In the second edition of “Capitalism at the Crossroads” Stuart Hart makes a very strong case for MNCs to start thinking about the bottom of the pyramid (BoP) and environmentalism as opportunities. The book, which is subtitled “Aligning business, earth and humanity”, manages to cover the most significant global issues of our time – global warming, global poverty and terrorism – in a way that is comprehensive and insightful. Hart argues, in a very compelling manner, that to be successful tomorrow, the businesses of today need to embrace green practices and target the world’s poor. As if that weren’t enough, Hart goes on to provide unique guidelines for how businesses can go about transforming themselves. The title reflects Stuart’s argument that businesses have a choice to make; they can invest to become the leaders of tomorrow, or they can continue to operate under the status quo and miss the next big wave of growth.
In my opinion, “Capitalism at the Crossroads” stands out because it specifically makes the case that current market leading MNCs (rather than just small corps) actually stand to benefit from both embracing the green movement and finding ways to serve the BoP. In fact, the book goes further and says that large corporations who do not follow this trend will lose in the long run. Hart firmly believes that environmental sustainability and profits are not trade offs, but rather that sustainability will beget profits. There have been a number of books that point to reasons social entrepreneurs and disruptive thinkers should serve the BoP, but this is the first that I’ve seen that clearly articulates why it is in the best interest of large corporations.
To demonstrate his point, Hart has created a framework called the “Sustainable Value Portfolio”, which does an excellent job of showing how pursuing sustainable product development can lead to greater profits. Essentially, Hart argues that whether or not you believe in global warming, creating sustainable products is necessary for success due to the fact that developing countries are continuing to increase consumption levels. As this occurs, resources will only grow scarcer and companies that have developed sustainable solutions will be the only ones positioned to grow in this new global marketplace.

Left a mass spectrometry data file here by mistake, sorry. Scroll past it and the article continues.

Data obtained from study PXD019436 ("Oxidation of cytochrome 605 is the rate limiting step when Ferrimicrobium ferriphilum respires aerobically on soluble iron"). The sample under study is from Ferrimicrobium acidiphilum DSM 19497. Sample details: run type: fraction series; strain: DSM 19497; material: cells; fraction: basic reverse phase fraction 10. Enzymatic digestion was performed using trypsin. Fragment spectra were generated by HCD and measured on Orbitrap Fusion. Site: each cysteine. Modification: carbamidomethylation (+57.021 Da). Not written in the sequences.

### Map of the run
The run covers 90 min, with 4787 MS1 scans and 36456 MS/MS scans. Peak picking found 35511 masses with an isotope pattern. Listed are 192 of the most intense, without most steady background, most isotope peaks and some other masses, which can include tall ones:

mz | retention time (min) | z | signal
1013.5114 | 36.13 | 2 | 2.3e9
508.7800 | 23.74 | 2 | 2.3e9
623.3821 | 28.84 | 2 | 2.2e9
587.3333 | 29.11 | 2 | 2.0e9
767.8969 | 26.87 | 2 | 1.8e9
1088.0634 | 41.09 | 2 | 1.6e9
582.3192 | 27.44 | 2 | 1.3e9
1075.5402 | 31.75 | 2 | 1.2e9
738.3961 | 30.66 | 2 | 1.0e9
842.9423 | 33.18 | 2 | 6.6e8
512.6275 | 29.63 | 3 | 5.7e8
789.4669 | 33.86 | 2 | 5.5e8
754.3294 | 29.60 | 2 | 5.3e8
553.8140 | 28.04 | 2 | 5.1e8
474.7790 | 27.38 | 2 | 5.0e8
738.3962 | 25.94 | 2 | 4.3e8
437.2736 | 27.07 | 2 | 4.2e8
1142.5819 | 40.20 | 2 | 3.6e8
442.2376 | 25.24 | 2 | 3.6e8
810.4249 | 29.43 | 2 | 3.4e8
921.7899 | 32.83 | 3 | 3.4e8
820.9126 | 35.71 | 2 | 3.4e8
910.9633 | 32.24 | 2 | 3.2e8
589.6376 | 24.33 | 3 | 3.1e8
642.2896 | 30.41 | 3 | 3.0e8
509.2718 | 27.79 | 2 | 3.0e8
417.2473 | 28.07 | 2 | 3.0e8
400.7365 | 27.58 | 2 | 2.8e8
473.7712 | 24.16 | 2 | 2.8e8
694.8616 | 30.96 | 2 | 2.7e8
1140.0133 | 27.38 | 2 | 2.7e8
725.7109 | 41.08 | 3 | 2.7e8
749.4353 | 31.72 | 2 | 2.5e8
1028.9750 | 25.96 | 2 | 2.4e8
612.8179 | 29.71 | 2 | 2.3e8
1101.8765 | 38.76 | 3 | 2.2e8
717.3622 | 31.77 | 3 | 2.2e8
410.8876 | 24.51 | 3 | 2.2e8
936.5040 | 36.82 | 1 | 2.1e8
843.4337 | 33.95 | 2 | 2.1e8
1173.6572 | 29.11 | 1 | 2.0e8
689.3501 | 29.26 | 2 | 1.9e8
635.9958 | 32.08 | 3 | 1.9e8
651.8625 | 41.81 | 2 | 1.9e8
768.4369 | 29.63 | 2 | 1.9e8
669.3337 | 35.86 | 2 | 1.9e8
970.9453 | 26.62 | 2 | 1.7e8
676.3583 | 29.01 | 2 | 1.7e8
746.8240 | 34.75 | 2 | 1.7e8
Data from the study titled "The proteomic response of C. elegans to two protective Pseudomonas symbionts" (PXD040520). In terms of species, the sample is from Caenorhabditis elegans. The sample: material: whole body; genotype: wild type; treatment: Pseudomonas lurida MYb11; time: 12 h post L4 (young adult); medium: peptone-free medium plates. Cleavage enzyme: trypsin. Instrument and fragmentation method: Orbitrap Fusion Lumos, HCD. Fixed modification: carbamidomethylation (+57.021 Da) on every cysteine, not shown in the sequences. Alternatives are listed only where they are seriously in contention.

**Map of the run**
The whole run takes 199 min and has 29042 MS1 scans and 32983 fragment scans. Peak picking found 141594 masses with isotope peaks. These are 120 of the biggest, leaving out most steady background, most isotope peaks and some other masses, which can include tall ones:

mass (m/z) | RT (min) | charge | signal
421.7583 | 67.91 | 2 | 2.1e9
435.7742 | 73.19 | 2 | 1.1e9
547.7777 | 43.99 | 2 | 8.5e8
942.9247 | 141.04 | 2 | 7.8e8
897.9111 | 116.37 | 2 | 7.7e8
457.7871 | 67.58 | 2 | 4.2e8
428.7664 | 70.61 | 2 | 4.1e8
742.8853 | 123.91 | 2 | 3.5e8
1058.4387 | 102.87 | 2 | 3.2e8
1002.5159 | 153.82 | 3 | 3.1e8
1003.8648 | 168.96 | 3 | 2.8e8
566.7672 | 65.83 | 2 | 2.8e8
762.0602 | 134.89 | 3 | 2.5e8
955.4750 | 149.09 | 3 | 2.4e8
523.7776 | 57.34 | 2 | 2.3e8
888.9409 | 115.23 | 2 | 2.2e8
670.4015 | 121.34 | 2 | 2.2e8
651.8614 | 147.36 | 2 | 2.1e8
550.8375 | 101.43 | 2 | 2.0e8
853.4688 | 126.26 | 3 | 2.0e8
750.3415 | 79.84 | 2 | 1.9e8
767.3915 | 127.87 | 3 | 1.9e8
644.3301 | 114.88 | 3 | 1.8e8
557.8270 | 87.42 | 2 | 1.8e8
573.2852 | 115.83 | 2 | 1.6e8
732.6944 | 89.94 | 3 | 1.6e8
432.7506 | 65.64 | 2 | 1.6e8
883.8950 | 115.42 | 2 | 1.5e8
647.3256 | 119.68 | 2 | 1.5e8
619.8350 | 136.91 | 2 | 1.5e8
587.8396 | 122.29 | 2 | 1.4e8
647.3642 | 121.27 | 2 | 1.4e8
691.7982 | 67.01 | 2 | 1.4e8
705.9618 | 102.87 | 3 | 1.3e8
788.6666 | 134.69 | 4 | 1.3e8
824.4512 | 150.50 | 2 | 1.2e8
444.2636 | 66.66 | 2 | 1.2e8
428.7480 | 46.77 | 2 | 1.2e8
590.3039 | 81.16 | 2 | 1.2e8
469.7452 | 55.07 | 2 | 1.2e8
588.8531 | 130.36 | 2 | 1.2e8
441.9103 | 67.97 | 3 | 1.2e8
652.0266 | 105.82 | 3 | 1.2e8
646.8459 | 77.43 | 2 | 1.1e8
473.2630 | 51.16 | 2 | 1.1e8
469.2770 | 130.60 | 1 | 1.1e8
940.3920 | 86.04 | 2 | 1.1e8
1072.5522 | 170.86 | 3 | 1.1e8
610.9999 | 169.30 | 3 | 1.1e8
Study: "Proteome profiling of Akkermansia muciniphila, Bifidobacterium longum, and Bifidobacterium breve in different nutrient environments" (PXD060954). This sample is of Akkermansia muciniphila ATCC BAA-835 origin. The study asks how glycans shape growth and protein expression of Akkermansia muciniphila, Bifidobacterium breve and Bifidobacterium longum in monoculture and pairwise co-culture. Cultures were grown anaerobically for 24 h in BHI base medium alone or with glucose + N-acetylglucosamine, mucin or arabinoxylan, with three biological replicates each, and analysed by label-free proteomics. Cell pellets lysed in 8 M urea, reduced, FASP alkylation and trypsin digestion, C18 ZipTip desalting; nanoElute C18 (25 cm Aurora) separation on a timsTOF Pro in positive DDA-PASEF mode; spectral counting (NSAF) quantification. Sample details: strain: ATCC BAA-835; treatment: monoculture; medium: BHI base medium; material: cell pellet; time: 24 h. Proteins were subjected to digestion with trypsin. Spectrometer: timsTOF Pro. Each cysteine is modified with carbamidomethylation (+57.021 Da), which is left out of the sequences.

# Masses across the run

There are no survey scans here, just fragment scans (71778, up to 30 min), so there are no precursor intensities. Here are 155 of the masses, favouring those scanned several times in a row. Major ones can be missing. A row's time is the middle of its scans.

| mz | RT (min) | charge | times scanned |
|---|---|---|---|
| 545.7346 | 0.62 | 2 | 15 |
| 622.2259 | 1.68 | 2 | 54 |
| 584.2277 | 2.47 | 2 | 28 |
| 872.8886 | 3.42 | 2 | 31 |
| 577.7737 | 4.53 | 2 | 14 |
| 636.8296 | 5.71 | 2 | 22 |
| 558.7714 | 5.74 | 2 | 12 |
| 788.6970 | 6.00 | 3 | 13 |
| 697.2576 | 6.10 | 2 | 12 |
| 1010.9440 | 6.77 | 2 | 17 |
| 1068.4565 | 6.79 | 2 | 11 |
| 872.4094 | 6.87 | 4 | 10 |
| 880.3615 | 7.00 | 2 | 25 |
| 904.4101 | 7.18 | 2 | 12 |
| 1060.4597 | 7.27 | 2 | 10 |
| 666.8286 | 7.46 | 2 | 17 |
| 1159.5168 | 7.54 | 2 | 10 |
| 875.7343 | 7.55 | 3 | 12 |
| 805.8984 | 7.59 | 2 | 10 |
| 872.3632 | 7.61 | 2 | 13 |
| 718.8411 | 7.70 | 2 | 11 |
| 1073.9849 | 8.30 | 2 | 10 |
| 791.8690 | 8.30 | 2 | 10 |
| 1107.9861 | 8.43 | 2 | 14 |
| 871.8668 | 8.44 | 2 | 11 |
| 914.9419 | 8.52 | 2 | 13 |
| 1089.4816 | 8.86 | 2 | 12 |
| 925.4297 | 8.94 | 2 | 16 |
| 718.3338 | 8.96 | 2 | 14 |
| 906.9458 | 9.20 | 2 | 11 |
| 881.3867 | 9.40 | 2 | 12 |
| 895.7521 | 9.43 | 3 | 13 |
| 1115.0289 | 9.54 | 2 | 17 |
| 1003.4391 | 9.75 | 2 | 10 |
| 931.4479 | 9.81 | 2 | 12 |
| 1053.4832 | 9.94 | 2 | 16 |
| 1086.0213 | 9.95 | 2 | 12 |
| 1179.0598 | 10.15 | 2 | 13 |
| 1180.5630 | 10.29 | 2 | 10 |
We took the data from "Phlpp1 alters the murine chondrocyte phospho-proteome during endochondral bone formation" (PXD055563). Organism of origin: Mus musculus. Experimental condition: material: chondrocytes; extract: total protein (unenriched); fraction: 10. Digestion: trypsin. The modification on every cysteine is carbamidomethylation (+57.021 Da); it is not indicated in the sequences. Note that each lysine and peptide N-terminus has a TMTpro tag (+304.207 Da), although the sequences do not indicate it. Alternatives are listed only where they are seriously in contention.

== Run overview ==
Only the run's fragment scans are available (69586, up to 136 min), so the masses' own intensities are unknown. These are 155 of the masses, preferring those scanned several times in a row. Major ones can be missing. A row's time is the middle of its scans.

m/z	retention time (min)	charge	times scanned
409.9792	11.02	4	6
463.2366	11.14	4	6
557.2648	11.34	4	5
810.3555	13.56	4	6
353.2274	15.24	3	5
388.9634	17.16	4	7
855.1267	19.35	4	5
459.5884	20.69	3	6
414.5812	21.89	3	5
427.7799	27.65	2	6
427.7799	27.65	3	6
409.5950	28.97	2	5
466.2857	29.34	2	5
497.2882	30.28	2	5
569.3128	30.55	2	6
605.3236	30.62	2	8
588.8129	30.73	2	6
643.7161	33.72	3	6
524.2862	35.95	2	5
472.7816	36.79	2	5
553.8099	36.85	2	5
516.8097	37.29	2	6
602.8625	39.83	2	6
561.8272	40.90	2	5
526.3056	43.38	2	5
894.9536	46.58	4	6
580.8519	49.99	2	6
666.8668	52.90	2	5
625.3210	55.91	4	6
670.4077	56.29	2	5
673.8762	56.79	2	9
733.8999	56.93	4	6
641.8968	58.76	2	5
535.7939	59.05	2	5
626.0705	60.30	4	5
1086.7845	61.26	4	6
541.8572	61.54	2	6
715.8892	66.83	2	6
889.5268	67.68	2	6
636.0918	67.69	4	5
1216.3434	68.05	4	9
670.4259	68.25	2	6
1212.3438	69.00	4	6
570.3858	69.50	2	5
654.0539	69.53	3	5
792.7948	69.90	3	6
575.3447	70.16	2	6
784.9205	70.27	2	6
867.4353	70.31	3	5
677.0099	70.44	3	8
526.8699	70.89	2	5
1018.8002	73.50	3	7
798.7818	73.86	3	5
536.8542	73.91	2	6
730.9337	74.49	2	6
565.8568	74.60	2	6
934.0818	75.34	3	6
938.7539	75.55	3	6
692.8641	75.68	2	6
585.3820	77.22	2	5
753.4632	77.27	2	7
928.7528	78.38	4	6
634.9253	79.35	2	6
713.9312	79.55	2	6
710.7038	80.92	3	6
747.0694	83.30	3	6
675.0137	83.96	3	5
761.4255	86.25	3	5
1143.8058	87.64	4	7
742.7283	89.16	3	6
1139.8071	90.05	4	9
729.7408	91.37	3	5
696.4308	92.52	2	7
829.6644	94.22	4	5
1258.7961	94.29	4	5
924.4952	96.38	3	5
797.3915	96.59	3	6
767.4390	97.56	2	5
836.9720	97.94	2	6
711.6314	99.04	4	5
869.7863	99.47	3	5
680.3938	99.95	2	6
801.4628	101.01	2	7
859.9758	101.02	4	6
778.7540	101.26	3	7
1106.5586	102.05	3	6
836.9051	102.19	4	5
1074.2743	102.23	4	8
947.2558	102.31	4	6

Finally, Hart provides guidance that companies who choose to pursue his strategy must build the inherent capability to serve the BoP. In other words, managers must go into the BoP to experience it first hand; they should live in slums and experience the way of life of the poor before they can really understand how to create lasting solutions.
Ironically, my primary criticism of Hart’s novel is also one of its strengths. By tailoring the book toward large MNCs , Hart does not explictly encourage small entrepreneurs and disruptors to innovate and create brand new solutions.
All told, I would give this book an A+, Stuart Hart kept me captivated and left me in deep thought each time after I put the book down.